Actualizing ideals of the East African Cooperation (EAC) depends on harmonious existence. This is, however, threatened by some outstanding matters like the impasse between Kenya and Uganda over the Migingo Island.
The two East African nations lay claim to this tiny 1.5-acre island, yet maps in the possession of Britain, a former colonial master in the region, show that Migingo belongs to Kenya. Even Uganda President Yoweri Museveni once acknowledged that the island was in Kenya, but added that the water was Uganda's.
While negotiations between Kenya and Uganda have been going on for a long time, they have largely not borne fruit. In the meantime, Kenyan fishermen in Migingo have endured constant harassment from Uganda’s security personnel, who patrol the water around the island. In most cases, the fishermen end up not only losing catches and fishing gear to Uganda’s security personnel, but sometimes also end up in Uganda’s jails.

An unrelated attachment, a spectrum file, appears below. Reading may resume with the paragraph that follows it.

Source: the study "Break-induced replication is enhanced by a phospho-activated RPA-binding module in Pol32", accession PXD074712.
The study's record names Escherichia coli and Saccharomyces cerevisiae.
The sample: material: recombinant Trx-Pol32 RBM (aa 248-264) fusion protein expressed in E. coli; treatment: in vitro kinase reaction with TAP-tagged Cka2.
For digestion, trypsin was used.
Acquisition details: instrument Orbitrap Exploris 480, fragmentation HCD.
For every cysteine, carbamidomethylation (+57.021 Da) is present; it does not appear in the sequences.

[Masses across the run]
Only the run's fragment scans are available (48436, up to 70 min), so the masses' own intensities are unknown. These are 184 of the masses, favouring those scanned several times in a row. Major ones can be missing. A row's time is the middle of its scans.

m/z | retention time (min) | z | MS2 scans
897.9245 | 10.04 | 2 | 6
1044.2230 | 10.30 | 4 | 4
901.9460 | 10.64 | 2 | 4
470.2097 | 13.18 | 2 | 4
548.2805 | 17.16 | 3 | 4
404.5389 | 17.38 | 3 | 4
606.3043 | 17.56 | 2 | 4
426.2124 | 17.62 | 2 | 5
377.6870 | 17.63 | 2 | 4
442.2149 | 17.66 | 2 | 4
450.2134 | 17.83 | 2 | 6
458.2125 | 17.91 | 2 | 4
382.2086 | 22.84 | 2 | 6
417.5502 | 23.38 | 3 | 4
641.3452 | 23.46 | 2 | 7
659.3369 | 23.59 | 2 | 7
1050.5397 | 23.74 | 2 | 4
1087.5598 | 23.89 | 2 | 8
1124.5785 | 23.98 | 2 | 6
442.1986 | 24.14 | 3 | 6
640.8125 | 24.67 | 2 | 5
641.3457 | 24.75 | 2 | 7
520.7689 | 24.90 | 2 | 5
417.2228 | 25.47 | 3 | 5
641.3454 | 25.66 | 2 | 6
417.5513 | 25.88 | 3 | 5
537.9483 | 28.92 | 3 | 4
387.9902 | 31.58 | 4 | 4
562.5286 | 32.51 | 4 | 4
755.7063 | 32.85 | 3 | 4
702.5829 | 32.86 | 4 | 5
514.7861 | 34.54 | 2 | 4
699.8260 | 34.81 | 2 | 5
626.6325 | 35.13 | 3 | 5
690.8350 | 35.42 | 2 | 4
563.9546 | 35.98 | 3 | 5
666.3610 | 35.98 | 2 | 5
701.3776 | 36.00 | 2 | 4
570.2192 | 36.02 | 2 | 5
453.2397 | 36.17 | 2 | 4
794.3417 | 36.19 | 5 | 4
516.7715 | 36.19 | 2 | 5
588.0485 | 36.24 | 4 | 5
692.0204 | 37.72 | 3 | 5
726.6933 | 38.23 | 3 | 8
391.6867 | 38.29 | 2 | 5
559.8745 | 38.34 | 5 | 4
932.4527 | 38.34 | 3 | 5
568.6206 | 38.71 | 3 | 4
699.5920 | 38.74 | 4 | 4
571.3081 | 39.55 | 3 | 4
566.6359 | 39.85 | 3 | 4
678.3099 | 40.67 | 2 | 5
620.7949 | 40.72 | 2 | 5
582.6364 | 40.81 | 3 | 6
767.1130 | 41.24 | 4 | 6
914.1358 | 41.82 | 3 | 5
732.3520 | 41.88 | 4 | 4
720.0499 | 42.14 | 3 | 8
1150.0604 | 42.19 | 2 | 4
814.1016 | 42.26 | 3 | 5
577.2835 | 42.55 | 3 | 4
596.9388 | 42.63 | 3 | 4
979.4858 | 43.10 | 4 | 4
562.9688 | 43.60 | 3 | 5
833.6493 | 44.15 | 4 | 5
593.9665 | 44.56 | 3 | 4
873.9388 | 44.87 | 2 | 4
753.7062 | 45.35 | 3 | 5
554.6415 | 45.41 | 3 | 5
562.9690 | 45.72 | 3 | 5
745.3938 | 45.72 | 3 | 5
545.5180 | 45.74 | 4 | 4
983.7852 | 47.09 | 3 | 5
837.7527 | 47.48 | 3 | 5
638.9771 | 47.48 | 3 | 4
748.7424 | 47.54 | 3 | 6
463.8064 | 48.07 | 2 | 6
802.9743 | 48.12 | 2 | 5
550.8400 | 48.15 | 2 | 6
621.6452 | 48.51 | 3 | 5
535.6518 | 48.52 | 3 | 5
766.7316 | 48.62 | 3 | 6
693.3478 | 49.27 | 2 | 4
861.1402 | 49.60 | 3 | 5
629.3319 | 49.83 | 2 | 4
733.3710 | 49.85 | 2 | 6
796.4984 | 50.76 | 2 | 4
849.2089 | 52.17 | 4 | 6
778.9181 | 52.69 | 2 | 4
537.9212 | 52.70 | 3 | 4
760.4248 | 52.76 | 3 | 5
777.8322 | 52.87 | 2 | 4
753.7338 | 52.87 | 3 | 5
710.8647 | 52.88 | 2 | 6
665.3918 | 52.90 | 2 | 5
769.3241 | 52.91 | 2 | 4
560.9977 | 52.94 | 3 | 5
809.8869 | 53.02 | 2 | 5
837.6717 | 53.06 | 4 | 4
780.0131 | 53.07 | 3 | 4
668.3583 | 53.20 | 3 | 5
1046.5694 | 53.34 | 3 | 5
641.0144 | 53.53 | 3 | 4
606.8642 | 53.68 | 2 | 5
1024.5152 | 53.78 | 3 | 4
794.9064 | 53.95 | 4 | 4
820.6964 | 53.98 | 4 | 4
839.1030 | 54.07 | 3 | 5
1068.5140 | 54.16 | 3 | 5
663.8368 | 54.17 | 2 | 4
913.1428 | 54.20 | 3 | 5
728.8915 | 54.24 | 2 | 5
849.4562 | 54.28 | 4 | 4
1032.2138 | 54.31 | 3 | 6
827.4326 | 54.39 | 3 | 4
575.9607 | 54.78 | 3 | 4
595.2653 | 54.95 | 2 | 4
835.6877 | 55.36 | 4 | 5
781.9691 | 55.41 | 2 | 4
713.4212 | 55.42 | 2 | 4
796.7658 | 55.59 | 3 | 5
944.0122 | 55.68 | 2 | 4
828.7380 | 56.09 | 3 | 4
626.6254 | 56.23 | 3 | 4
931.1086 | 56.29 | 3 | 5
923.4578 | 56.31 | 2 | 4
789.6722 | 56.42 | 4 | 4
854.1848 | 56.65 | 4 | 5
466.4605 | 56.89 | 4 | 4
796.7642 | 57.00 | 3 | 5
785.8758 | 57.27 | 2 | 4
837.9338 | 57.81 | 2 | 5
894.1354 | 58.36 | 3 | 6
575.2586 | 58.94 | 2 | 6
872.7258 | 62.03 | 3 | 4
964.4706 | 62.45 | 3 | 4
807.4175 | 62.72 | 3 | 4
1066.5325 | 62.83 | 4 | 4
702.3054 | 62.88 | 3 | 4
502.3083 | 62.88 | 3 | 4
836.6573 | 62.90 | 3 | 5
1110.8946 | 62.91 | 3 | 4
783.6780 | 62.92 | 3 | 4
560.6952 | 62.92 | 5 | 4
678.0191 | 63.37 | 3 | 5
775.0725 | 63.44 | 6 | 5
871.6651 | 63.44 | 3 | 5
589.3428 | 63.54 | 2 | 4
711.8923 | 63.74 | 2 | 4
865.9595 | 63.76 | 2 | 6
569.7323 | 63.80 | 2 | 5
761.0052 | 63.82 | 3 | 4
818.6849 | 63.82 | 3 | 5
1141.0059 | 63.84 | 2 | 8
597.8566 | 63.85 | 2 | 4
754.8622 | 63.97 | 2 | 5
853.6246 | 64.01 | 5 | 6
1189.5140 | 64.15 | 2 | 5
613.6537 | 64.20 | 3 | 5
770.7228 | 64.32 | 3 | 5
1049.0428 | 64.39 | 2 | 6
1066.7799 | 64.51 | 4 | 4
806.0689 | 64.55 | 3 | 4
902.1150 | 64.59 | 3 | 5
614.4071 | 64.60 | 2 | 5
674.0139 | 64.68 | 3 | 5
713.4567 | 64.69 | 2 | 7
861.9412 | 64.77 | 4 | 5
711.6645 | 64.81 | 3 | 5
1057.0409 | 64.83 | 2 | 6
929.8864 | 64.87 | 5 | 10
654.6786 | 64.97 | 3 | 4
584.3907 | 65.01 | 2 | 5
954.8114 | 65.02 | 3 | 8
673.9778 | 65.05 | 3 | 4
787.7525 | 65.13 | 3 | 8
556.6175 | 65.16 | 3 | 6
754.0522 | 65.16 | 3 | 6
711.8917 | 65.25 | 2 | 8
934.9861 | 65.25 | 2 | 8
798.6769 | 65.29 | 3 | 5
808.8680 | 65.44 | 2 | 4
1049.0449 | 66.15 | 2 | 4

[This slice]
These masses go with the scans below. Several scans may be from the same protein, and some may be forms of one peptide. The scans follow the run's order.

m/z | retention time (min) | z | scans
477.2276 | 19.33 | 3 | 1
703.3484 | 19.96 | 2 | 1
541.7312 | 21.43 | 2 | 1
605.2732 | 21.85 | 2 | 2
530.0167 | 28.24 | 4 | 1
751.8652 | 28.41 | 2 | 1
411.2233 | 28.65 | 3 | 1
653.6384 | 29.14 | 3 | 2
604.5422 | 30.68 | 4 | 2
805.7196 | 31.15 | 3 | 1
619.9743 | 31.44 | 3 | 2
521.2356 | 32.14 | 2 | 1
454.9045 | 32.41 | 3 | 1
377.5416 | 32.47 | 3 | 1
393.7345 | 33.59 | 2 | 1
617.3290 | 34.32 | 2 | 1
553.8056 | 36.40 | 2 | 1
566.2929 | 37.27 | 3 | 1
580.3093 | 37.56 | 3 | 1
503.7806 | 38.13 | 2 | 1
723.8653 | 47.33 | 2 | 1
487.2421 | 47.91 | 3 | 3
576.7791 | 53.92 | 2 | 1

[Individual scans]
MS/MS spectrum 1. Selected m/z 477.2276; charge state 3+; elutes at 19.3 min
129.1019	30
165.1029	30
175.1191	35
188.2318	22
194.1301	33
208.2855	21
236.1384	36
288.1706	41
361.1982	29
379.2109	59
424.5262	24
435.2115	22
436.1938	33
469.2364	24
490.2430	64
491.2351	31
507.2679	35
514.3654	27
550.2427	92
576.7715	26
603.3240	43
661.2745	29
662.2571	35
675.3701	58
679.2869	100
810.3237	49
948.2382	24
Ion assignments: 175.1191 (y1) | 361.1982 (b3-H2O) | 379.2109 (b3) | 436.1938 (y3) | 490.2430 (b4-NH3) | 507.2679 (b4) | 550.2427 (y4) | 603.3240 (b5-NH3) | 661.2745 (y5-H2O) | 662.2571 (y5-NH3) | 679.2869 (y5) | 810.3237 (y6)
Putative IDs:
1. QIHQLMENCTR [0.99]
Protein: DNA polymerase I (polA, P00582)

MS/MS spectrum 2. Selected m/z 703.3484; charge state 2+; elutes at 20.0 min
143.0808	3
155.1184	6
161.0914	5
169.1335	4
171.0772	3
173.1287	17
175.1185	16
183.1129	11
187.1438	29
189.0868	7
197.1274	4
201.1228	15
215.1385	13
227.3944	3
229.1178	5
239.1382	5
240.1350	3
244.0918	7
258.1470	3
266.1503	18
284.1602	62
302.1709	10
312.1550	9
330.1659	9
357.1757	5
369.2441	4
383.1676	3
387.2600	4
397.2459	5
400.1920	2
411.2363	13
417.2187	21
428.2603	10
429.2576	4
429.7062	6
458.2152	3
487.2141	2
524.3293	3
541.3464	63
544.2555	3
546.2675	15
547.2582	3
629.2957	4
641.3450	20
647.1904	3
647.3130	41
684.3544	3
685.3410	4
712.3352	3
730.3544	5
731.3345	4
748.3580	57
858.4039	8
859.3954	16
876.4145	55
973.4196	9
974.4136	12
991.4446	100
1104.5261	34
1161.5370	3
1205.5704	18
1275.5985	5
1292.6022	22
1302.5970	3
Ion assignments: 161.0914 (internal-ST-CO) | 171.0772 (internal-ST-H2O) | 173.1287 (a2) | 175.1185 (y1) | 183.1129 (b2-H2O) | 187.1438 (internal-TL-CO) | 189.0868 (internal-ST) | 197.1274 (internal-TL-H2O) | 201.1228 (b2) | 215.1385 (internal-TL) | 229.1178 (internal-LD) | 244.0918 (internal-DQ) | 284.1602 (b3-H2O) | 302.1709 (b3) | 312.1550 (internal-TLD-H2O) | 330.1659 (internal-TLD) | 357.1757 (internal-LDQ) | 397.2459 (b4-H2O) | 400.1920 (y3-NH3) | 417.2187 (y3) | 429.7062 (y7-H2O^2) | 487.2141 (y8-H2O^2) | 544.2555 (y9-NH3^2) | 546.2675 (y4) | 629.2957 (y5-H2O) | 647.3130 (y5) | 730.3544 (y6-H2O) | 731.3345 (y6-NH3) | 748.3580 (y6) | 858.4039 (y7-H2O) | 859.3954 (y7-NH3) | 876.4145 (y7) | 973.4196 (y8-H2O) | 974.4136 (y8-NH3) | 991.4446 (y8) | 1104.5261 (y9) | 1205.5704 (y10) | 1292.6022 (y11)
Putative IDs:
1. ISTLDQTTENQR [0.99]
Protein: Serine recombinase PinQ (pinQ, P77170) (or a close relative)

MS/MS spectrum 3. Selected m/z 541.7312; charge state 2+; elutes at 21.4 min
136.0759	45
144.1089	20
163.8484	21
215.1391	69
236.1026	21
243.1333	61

This having gone on for so long, questions have arisen regarding Kenya’s apparent lethargy or inability to protect its borders against foreign aggression. That notwithstanding, Kenya’s Internal Security Cabinet Secretary Fred Matiang’i, having appreciated the futility of unproductive negotiations, recently called off further meetings.
Instead, Dr Matiang’i has formed a security team, intensified police patrols around the island and promised fishermen there would be no more harassment or confiscation of their fish by Uganda policemen. This, however, should not end up straining diplomatic and trade relationships between the two countries. Settling the dispute amicably is the way forward for EAC.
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